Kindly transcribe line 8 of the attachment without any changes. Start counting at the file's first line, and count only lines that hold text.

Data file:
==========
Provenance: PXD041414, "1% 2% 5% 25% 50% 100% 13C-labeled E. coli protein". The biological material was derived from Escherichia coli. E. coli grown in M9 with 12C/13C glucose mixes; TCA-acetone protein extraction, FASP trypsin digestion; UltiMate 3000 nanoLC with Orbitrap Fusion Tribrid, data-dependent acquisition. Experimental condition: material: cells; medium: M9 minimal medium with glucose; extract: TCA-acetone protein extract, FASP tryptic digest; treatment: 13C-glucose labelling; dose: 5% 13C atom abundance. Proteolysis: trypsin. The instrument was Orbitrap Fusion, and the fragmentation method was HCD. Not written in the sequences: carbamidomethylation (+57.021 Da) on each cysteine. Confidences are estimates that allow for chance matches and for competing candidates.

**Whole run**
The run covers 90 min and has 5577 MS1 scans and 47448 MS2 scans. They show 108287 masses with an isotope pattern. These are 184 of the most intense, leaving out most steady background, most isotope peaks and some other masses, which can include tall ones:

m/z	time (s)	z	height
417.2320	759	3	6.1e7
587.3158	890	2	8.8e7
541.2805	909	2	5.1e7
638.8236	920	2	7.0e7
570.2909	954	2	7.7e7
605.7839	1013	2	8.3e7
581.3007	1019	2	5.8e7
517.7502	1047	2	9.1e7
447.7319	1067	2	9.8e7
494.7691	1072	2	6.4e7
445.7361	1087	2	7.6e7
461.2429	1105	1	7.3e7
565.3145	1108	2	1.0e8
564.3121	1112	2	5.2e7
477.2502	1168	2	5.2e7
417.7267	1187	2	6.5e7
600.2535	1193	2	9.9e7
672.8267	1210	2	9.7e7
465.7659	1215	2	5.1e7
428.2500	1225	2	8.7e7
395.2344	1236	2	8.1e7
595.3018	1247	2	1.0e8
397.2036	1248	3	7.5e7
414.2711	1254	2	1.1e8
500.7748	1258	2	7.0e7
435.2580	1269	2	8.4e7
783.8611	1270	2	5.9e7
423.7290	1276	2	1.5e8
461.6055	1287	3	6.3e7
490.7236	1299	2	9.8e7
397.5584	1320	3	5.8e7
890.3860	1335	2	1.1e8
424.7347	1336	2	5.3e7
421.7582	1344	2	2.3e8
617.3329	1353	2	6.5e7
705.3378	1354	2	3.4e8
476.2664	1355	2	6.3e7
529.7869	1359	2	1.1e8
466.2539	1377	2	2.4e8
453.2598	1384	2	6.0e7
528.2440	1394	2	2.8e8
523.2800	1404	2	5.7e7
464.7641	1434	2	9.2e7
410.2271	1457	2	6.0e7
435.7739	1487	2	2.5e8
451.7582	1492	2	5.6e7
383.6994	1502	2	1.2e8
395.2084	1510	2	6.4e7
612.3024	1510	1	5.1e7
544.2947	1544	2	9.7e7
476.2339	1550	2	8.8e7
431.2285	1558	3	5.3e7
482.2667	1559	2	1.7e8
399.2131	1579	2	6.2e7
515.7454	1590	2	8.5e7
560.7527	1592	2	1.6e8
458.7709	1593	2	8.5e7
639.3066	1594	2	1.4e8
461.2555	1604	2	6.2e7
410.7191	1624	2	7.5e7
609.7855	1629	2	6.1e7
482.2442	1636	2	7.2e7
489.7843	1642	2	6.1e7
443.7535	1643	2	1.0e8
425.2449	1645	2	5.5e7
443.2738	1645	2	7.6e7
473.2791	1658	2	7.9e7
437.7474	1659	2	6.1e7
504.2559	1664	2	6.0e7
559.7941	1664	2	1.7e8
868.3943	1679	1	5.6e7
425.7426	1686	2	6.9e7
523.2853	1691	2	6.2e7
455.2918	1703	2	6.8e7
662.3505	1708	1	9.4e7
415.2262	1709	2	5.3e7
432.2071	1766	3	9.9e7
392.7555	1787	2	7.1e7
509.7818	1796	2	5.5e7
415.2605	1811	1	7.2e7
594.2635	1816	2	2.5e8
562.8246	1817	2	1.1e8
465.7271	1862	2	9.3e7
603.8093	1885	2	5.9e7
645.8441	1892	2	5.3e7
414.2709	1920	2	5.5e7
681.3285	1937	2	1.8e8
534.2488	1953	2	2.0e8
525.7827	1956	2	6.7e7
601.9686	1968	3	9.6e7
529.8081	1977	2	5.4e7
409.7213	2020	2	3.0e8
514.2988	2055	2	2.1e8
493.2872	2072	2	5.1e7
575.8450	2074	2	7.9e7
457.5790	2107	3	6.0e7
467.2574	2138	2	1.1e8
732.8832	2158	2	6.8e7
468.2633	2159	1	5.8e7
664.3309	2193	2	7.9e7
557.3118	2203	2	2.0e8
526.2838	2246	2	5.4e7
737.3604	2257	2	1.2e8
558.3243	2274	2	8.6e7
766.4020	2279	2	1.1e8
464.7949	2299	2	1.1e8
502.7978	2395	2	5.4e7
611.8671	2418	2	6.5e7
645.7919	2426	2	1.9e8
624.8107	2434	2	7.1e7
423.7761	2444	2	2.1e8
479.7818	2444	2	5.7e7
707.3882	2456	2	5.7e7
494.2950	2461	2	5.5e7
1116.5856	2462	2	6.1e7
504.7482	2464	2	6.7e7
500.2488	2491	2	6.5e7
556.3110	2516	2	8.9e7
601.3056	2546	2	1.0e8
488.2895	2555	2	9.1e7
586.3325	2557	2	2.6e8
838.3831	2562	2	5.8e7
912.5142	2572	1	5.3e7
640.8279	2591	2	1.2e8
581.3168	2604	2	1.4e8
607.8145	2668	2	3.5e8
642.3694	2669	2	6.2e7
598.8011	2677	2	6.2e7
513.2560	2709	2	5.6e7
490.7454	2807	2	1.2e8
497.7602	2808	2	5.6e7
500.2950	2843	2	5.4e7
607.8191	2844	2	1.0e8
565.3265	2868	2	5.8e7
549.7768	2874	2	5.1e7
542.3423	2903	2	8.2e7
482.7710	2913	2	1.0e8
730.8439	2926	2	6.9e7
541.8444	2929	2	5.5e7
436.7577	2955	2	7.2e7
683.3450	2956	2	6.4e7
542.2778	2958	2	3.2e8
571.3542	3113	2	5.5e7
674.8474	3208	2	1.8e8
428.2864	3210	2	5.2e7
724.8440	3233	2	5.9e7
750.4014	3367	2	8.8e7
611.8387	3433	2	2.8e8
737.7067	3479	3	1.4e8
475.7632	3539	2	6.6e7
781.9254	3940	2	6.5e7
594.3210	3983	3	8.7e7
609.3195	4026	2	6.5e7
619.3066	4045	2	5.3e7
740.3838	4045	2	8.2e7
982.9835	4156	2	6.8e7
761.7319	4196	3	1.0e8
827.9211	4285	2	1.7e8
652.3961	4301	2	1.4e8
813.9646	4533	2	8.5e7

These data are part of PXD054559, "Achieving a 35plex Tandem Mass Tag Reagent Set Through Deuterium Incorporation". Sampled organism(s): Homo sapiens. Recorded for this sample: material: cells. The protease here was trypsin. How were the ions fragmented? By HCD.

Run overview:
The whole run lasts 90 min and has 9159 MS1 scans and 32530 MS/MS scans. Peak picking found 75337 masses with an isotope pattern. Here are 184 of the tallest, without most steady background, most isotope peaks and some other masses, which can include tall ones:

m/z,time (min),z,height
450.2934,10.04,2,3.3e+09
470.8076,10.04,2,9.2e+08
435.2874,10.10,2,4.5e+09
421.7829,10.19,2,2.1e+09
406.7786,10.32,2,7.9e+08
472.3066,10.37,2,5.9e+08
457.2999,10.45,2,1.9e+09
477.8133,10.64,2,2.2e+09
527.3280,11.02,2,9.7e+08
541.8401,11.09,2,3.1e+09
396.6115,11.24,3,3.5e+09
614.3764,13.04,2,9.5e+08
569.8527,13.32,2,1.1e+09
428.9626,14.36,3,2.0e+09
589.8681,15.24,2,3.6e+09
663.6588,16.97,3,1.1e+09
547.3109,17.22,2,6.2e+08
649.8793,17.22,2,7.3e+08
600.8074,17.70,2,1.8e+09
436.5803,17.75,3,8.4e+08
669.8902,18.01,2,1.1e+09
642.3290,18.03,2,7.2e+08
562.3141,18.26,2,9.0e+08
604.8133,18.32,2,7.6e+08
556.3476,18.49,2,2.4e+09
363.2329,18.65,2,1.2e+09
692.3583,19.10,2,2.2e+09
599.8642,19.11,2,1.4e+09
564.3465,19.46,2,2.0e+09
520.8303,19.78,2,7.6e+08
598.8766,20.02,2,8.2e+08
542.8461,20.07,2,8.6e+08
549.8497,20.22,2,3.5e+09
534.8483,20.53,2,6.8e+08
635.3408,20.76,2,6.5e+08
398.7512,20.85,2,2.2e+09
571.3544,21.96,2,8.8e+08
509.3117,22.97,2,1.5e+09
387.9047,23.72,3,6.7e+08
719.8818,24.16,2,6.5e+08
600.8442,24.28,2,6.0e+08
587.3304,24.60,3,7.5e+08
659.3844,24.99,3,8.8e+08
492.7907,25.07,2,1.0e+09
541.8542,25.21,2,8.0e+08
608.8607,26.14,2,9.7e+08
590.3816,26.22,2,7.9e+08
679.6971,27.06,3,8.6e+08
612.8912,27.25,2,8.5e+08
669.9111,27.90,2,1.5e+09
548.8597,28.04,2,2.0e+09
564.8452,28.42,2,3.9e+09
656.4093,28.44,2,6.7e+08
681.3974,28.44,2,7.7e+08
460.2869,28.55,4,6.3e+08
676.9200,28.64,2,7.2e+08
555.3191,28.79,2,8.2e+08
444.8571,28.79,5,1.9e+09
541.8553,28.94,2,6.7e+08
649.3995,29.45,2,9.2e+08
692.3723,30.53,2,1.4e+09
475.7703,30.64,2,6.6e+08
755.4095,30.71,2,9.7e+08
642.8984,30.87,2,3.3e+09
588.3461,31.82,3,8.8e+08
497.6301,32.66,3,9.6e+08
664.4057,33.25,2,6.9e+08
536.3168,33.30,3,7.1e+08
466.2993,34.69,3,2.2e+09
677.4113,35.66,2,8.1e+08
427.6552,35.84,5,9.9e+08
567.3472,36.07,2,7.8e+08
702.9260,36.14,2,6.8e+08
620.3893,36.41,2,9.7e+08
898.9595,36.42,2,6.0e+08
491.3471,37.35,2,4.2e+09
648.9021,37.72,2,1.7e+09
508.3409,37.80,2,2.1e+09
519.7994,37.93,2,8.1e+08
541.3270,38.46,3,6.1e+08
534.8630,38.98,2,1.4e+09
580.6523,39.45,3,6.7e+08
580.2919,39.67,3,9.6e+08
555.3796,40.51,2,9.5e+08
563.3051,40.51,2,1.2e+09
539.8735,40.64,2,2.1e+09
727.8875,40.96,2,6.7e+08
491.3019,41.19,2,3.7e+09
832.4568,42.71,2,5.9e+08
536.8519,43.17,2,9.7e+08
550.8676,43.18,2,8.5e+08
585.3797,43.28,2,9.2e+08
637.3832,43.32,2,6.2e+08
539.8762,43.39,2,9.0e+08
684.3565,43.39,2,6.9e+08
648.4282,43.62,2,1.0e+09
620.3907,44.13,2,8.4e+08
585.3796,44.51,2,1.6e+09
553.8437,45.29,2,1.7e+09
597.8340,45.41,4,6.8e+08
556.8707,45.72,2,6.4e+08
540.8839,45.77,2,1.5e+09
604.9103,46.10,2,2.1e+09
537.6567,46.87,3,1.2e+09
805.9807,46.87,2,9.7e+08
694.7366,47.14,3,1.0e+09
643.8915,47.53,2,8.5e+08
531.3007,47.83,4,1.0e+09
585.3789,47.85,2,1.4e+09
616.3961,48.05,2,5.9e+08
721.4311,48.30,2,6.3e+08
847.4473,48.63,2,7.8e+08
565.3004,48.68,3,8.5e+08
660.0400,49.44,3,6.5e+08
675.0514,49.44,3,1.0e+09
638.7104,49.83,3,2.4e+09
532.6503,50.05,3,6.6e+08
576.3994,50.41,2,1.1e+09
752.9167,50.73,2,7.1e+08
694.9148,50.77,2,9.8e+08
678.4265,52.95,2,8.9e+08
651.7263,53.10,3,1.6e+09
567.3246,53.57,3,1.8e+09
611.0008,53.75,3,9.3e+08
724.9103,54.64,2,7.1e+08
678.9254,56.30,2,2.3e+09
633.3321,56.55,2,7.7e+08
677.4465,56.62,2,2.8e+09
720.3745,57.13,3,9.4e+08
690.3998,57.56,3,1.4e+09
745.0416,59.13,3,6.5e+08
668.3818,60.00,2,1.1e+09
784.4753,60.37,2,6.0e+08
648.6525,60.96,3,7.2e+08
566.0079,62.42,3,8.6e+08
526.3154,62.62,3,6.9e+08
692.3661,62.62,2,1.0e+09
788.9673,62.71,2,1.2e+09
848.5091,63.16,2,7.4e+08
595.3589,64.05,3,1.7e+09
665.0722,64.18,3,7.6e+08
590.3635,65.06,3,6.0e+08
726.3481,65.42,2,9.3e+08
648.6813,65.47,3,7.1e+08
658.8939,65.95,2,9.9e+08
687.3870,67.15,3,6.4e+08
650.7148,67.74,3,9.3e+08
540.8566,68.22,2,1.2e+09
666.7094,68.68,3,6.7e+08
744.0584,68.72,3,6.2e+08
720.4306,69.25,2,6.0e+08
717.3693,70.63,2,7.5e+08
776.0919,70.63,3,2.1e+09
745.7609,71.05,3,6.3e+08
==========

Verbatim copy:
638.8236	920	2	7.0e7